Our ancient civilisation fore shadowed concepts of equality, freedom and democratic procedures in a manner which throws on us the burden of carrying on these democratic practices and developing them to the best of our ability. In fact democratic procedures were so well advanced in ancient times that the Marquis of Zetland, a former Viceroy of India drew attention to the fact that modern democratic parliamentary procedure was fore shadowed in the Buddhist councils of 2000 years ago. In his words:
It is, indeed, to the Buddhist books that we have to turn for an account of the manner in which the affairs of these early examples of representative self-governing institutions were conducted. And it may come as a surprise to many to learn that in the Assemblies of the Buddhists in India two thousand years and more ago are to be found the rudiments of our own Parliamentary practice of the present day. The dignity of the Assembly was preserved by the appointment of a special officer – the embryo of Mr. Speaker, in the House of Commons. A second officer was appointed whose duty it was to see that when necessary a quorum was secured – the prototype of the Parliamentary Chief Whip in our system. A member initiating business did so in the form of a motion which was then open to discussion. In some cases this was done only once, in others three times, thus anticipating the practice of Parliament in requiring that a bill be read a third time before it became Law. If the discussion disclosed a difference of opinion, the matter was decided by the vote of the majority, the voting being by ballot.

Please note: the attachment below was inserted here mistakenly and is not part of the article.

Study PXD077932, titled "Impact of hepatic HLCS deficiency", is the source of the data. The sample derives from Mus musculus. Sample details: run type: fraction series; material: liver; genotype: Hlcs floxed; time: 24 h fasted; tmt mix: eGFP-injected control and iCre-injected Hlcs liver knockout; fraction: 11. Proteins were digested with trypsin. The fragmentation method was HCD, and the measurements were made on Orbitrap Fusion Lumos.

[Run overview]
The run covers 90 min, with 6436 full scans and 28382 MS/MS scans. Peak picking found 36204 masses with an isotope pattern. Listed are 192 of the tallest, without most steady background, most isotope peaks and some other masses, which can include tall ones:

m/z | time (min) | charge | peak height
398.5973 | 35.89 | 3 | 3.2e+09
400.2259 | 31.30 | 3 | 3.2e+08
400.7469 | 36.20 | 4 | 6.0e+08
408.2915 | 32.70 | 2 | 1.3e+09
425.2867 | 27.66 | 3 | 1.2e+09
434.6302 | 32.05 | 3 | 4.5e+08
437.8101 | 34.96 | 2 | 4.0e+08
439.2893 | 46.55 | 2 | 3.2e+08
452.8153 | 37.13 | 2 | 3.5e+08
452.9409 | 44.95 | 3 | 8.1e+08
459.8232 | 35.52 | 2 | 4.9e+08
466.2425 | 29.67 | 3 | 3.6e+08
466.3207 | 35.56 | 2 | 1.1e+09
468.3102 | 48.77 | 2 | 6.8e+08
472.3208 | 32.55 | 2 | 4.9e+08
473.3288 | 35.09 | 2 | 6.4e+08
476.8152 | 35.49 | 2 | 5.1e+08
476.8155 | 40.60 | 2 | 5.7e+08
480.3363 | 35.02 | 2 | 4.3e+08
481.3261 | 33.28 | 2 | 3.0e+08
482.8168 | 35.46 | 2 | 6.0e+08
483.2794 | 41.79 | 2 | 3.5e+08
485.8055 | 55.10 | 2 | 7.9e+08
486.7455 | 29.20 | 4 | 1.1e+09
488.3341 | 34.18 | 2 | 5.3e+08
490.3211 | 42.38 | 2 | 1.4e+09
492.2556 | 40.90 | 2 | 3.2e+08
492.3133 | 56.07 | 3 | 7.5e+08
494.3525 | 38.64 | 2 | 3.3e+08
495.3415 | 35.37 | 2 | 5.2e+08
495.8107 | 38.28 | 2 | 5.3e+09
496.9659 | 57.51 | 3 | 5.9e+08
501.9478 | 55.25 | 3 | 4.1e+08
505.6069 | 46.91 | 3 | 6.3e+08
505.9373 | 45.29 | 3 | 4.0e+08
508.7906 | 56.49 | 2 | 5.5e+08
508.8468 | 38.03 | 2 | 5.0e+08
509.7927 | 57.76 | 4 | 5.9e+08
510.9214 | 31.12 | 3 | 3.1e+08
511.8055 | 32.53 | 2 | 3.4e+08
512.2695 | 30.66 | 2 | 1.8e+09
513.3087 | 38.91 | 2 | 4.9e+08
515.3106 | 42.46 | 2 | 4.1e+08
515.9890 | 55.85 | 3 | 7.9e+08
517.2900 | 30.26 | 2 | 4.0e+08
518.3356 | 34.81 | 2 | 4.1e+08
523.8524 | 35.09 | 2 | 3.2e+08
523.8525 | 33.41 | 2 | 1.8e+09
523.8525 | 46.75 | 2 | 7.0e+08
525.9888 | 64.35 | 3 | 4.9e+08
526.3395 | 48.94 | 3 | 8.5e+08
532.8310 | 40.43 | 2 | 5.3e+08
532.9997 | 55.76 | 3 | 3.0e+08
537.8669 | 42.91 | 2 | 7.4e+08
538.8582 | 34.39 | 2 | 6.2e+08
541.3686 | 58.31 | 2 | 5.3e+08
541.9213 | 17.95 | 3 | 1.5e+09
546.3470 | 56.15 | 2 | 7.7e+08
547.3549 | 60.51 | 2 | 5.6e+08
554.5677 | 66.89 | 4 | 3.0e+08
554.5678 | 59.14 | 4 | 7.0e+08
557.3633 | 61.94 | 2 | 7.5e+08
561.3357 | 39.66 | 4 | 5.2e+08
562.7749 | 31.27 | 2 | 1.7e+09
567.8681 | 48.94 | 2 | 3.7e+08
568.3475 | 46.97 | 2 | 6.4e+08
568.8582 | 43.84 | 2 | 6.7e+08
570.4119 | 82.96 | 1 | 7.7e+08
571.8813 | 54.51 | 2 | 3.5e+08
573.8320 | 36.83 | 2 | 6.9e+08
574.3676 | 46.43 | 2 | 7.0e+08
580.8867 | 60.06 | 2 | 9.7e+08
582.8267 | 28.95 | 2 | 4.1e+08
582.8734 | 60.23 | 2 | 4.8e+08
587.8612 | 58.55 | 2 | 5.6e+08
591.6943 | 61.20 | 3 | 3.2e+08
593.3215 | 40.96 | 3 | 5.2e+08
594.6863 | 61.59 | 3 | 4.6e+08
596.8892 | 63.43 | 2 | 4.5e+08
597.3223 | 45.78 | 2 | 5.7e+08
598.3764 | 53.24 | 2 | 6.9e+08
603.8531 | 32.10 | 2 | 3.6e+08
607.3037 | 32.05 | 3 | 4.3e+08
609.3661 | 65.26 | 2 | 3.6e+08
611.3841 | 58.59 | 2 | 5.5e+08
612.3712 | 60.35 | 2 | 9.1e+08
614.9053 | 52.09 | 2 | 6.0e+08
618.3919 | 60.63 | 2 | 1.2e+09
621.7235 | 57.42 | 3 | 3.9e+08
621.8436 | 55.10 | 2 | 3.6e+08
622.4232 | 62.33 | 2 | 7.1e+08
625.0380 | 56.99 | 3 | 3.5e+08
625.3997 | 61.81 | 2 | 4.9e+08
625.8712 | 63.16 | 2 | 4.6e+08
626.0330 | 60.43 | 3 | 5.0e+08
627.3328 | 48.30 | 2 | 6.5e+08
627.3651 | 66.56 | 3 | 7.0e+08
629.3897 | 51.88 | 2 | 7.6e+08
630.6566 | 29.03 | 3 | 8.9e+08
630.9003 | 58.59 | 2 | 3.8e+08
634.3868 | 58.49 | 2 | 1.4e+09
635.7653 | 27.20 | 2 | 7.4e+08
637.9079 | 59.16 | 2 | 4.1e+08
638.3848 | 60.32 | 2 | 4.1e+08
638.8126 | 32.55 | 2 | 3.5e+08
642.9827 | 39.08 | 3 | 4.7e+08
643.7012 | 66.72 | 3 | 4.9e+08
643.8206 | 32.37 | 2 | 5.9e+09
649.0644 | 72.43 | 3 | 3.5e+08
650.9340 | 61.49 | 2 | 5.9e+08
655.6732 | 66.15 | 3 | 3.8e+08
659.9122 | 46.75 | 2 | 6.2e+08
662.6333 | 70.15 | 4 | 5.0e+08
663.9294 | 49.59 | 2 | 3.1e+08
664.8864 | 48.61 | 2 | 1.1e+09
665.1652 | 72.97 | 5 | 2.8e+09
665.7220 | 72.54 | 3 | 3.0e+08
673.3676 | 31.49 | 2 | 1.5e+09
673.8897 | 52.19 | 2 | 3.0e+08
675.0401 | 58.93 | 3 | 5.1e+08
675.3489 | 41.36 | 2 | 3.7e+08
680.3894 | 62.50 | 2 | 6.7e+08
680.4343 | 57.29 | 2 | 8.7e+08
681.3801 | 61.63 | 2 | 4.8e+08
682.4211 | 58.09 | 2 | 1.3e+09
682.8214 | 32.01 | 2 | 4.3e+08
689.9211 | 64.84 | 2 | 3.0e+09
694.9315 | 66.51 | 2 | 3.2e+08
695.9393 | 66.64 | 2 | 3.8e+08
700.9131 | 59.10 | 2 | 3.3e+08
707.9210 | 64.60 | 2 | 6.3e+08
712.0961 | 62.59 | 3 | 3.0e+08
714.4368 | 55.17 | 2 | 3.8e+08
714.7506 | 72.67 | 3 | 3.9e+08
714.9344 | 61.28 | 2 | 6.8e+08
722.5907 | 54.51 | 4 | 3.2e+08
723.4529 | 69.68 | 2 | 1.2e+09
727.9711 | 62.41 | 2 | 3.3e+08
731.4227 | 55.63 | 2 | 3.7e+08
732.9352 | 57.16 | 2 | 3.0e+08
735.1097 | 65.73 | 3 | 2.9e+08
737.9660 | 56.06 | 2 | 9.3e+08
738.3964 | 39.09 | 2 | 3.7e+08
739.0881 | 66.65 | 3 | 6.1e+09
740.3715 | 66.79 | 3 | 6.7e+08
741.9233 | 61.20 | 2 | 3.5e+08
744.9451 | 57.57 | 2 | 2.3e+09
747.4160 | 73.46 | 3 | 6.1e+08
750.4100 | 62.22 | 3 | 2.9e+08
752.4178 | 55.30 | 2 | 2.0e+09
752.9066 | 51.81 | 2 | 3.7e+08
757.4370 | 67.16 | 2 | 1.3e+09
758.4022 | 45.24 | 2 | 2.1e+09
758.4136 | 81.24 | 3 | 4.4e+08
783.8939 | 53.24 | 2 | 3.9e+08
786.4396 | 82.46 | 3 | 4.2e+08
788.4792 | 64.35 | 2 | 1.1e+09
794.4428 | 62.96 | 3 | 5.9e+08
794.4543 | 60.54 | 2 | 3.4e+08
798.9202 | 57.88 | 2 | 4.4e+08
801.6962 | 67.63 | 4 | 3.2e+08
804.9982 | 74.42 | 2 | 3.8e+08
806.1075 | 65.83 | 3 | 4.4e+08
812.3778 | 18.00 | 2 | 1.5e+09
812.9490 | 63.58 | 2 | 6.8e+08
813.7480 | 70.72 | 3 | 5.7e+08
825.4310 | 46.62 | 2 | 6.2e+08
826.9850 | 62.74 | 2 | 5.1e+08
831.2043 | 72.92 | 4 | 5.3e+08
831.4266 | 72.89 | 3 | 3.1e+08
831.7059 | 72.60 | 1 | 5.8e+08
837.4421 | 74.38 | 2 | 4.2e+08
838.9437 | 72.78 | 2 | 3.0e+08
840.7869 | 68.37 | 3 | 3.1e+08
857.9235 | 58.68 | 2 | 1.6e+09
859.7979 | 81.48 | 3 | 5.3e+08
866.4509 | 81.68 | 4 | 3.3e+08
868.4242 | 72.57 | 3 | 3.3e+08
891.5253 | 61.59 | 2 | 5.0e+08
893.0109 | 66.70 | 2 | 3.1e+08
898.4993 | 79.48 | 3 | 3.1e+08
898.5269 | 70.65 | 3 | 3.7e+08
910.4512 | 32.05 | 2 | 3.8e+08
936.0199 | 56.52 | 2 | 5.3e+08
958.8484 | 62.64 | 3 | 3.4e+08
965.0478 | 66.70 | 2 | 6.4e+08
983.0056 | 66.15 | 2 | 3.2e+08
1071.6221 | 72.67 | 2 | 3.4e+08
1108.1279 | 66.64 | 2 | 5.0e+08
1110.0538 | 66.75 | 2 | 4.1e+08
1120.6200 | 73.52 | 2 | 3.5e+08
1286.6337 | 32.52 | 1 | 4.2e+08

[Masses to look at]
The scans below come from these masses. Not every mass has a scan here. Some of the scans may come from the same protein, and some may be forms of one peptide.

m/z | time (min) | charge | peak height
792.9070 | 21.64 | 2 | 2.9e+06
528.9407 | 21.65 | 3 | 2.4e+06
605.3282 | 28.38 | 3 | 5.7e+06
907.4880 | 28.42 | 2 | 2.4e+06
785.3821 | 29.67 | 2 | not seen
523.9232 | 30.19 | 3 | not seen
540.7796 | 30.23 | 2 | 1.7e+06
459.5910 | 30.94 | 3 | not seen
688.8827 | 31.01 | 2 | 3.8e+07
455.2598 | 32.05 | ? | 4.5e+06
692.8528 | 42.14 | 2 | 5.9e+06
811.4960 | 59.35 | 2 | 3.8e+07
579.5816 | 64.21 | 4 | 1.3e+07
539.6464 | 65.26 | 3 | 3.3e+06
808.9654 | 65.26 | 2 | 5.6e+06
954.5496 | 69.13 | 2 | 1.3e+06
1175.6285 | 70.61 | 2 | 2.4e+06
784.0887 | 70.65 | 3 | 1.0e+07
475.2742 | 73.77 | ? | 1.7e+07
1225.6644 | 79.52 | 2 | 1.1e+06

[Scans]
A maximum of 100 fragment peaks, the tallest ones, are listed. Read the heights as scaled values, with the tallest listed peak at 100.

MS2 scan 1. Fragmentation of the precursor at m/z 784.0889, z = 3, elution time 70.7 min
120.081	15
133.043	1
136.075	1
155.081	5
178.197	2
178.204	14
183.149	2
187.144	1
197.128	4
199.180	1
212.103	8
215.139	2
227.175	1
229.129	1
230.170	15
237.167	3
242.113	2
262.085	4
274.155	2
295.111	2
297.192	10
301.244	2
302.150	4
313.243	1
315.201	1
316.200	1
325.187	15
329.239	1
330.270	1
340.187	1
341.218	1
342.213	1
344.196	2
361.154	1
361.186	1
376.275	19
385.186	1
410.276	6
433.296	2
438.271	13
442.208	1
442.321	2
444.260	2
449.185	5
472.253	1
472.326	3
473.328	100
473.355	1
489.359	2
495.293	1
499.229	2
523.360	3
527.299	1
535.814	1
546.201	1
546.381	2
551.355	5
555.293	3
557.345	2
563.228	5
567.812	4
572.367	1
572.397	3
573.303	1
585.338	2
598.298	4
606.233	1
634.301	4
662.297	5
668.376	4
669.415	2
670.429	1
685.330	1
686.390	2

Our ancient civilisation fore shadowed concepts of equality, freedom and democratic procedures in a manner which throws on us the burden of carrying on these democratic practices and developing them to the best of our ability
With such traditions to build upon, the major political developments of the past few months are a reminder that Sri Lanka as a nation can once more rise to its full stature in the region and the world.A word of thanks and congratulation is also due to His Excellency the President, the Elections Commissioner and the Inspector General of Police for the meticulous care with which these elections were organised and conducted.
One nation comprising people of different races and religions, one common home for all the major cultures of the world, peace education for all citizens, total adherence to human rights and the rule of law- all these ideals are within our grasp and the opportunity to rise to this challenge has opened up in significant fashion.
We all look forward to a Sri Lanka of the future in which judicial independence, integrity of the public service, transparency of public transactions, inter-religious and cross-cultural understanding, right to information, freedom of expression, and all universal human rights form the bedrock of government policy and action.
This message needs to be spread at all levels of society from the school rooms to the corridors of power.